Over the 2014 Christmas break, we lost special kaumātua, Uncle Hori Briggs, Uncle Kenna Rakena, Aunty Mavis Karena and Melville Rehu.

Rakena Piripi Rakena 1921-2014
Long-time resident of Rāpaki, Rakena Piripi Rakena was born in 1921 at Te Kōpua to Sarah Mabel Couch of Rāpaki and Reverend Rakena Piripi Rakena of Mangamuka.

The eldest of 11 siblings, and known as Kena to whānau and friends, Rakena was raised in Rāpaki by Tāua Kiti Couch and as a pā boy, he attended Rāpaki School and Lyttelton High School.

In 1942, he enrolled in the New Zealand Armed Forces but later transferred to the Royal New Zealand Air Force. He served in the Pacific Islands during World War II as Flight Sergeant Kena Rakena.

In 1950, Kena married Joan Grennell, who through her dad, has connections to Port Levy and through her mum, to Tuahiwi.

They built their family home in Rāpaki and raised three girls and two boys. After the war he began work as a clerk for Inland Revenue, where he remained until his retirement.

For a time he was the secretary/treasurer for Rāpaki Rūnanga and he kept meticulous accounts and records.

“Dad played a mean tune on the piano and also the clarinet. He was keen on rugby, racing and a beer man, and a life member of the Lyttelton Rugby Football Club. When he passed away on 13 November 2014 at the age of 93, we looked back on his life achievements and we are proud to say “Wow. What a life – you can rest easy now dad, forever our rock.” Nā Paula Rakena.

Rakena Piripi Rakena.

Rakena Piripi Rakena.

Melville Rehu
Nuk Korako shares his memories of Melville from his tangi.

Melville Rehu was a true son of Rāpaki and Ngāi Tahu. A beloved son, brother, father, uncle, mate, maritime seaman, salesman, fisheries officer, environmental caretaker, submission/policy/legislation writer for Rāpaki, Ngāi Tahu and Te Iwi Māori Customary Rights.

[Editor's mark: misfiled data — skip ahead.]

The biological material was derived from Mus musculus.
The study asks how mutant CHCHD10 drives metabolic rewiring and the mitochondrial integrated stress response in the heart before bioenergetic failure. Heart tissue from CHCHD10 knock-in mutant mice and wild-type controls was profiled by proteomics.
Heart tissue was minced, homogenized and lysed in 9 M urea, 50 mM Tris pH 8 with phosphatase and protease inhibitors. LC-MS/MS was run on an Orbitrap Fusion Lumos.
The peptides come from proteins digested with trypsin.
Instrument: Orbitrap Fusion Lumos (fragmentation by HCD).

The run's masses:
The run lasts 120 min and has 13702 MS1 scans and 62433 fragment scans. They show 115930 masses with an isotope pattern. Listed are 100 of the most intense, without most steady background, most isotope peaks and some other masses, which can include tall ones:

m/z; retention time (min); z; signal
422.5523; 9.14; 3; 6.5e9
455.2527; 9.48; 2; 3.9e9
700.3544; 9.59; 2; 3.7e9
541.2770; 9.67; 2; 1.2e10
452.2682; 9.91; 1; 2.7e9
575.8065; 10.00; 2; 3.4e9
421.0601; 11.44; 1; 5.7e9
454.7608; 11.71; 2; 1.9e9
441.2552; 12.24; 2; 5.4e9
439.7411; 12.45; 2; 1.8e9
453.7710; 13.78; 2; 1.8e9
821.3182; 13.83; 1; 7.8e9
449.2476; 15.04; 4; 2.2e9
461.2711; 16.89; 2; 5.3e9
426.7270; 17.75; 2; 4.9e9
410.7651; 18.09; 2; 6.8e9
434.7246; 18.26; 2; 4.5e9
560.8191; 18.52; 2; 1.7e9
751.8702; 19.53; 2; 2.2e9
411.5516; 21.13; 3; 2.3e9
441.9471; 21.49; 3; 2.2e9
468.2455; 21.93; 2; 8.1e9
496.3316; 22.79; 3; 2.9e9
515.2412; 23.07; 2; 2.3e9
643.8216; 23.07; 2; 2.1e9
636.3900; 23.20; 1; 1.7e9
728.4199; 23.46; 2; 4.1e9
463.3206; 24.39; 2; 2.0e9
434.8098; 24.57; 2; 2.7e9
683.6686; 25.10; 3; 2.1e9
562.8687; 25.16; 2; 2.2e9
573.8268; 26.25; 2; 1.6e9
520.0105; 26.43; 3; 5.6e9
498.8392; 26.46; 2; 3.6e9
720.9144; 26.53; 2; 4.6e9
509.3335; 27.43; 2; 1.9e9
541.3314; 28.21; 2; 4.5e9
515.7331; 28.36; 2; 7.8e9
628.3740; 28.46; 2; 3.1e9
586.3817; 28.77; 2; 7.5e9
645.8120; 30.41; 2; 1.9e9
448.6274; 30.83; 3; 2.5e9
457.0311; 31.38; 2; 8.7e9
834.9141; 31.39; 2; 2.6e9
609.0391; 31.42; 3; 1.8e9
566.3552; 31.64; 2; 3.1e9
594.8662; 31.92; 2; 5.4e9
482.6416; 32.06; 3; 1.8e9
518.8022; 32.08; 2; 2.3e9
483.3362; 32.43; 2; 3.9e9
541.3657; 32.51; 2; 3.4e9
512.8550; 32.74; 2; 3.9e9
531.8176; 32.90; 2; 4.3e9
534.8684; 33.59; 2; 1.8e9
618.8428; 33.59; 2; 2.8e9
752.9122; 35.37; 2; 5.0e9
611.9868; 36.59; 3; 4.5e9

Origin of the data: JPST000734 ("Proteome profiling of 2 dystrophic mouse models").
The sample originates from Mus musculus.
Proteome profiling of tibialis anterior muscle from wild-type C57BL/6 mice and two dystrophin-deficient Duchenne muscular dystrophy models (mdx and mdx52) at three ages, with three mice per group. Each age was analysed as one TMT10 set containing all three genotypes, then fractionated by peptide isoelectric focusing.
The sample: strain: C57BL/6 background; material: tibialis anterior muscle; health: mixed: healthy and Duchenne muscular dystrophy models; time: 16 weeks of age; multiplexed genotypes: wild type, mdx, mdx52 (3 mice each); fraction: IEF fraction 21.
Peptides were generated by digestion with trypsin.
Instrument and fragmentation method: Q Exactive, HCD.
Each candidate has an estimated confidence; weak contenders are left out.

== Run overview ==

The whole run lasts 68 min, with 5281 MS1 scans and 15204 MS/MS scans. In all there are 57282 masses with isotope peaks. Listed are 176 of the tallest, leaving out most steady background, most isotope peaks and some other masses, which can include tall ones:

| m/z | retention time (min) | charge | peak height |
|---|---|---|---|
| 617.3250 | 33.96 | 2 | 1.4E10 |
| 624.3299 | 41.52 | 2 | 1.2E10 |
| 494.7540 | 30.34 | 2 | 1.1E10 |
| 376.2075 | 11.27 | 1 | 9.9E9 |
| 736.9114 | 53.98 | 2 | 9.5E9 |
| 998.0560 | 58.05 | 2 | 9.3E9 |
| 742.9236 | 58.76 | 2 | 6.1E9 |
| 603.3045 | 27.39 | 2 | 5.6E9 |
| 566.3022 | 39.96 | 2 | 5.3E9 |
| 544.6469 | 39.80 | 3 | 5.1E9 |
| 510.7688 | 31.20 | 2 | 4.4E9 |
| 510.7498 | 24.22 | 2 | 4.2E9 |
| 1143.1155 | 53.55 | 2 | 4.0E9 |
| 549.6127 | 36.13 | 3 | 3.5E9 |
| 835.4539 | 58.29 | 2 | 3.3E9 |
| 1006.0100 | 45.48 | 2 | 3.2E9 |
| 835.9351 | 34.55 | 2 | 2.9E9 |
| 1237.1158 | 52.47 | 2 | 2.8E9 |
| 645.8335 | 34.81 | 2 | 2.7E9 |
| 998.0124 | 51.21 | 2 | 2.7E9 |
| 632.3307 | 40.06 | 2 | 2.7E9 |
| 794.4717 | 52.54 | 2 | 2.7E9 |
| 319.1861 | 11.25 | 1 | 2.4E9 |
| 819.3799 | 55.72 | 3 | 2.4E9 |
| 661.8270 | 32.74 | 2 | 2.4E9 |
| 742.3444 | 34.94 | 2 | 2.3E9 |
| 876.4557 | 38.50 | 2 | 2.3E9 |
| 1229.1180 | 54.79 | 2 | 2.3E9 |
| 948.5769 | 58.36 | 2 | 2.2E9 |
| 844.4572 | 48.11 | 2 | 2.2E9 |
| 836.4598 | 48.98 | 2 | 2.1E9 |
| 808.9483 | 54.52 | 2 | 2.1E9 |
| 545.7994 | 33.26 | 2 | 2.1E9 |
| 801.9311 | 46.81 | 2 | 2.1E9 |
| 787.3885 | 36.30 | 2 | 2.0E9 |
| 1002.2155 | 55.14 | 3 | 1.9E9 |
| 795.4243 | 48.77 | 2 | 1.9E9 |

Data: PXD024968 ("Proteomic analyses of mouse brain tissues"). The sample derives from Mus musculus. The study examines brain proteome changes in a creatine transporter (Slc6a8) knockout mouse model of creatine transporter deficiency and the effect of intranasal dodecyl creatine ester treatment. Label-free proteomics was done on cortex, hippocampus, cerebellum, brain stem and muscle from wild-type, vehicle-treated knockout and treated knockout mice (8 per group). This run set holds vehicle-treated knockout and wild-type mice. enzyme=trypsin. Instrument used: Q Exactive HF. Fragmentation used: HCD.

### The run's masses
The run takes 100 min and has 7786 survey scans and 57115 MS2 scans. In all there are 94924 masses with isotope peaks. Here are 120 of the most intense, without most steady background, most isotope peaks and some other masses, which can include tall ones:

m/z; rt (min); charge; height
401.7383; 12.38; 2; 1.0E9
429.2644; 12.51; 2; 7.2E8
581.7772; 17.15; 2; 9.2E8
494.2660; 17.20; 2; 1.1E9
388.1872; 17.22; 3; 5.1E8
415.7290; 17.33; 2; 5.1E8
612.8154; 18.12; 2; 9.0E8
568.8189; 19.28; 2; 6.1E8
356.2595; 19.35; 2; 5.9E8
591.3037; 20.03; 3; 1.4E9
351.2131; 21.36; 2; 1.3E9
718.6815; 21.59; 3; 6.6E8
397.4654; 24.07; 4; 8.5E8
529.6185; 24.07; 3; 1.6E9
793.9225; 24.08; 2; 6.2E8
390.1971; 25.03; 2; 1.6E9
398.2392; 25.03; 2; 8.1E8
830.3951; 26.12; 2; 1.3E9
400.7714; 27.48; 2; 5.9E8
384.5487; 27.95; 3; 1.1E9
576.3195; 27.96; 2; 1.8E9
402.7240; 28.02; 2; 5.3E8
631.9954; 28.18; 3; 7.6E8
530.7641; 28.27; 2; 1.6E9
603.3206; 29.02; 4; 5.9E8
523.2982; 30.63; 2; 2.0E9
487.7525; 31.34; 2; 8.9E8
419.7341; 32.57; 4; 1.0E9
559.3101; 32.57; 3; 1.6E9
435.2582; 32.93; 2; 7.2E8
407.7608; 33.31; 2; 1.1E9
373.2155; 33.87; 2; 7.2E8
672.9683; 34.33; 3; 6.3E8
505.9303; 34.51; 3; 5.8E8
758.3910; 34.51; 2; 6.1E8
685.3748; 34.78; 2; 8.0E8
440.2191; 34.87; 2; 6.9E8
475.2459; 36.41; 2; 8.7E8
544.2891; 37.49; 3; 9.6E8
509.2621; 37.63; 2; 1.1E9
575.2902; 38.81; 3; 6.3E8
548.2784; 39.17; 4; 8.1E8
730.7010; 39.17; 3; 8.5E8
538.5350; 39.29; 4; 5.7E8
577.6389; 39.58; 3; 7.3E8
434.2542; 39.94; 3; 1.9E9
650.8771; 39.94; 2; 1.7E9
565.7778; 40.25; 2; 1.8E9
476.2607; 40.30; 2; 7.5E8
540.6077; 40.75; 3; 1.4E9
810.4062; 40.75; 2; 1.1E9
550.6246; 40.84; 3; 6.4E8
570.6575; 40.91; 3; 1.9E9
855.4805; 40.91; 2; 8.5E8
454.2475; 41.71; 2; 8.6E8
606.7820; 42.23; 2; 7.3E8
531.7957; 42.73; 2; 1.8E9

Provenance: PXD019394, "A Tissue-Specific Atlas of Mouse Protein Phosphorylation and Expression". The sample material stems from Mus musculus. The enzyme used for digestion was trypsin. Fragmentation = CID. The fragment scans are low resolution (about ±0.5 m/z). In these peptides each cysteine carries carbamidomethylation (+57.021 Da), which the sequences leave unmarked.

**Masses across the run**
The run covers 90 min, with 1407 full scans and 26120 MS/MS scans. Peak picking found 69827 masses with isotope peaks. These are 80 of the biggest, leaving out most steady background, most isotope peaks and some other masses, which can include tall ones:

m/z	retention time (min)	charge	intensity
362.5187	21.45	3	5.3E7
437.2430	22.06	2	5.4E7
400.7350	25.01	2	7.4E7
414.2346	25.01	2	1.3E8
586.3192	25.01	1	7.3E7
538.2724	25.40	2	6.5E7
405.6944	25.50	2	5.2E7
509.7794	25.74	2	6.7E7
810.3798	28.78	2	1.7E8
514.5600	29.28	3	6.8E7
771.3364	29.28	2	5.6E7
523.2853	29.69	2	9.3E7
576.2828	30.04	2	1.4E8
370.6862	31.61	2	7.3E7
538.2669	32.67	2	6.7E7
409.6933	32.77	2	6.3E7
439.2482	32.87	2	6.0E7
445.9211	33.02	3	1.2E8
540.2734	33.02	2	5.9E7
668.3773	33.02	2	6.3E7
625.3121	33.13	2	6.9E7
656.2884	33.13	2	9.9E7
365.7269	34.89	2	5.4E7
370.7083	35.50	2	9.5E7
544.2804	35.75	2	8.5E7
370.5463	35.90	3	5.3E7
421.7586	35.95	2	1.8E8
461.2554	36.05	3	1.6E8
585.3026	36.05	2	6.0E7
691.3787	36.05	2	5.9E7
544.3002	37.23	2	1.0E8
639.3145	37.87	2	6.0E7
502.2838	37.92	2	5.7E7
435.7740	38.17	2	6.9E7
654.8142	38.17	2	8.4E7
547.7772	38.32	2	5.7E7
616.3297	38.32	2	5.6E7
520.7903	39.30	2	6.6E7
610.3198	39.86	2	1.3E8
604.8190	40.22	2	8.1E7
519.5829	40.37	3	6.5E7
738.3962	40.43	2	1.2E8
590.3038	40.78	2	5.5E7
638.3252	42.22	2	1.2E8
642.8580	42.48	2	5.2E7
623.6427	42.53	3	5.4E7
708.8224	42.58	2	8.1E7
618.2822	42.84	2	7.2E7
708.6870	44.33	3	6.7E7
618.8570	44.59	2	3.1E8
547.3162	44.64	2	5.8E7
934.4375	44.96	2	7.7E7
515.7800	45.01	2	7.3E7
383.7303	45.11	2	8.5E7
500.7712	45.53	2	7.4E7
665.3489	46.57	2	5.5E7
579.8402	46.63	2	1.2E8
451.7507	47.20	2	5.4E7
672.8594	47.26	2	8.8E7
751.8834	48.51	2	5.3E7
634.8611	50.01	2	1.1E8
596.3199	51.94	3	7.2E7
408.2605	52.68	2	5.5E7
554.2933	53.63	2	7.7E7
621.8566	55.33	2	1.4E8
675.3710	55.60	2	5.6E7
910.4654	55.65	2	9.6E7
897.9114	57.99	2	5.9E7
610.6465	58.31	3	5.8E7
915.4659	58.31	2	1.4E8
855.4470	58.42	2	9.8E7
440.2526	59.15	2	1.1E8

Melville Wiremu Rehu was born on 21 August 1947 to Te Ruatu Whenua (Uncle When) and Maata Hana Toko Rehu (Aunty Sweet) and brother to, Suzie, John, Tiramorehu (Maurice), Manaia and Wiki. Mel also leaves an only son, George.

His two greatest achievements – and there were many – was leading from behind in formulating the first Mataitai Customary Fishing Reserve in New Zealand, which was gazetted under the South Island Customary Fishing Regulations in December 1998.

It was lodged by Uncle Bill Gillies and Henry Couch as a result of the many years of hard background work by Melville.

His second major achievement was his relationship with the rakatahi of Rāpaki. He always worked to ensure they looked to this place as their safe harbour or haven as he always did. He talked of what he called ‘Rāpaki’s finest’ – our young ones – and you will find that they always looked up to him as an icon of this place; they loved listening to his stories of Rāpaki and his journeys to places afar.

Melville told me only a few months ago to read Mark Twain’s, Sail Away and I quote.

“Twenty years from now you will be more disappointed by the things that you didn’t do than by the ones you did do. So throw off the bowlines. Sail away from the safe harbour. Catch the trade winds in your sails. Explore. Dream. Discover.”

Melville said, “But always know that you can return to your safe harbour, which is Rāpaki, this place and that is why we need to keep it in a way that our kids want to come back home.”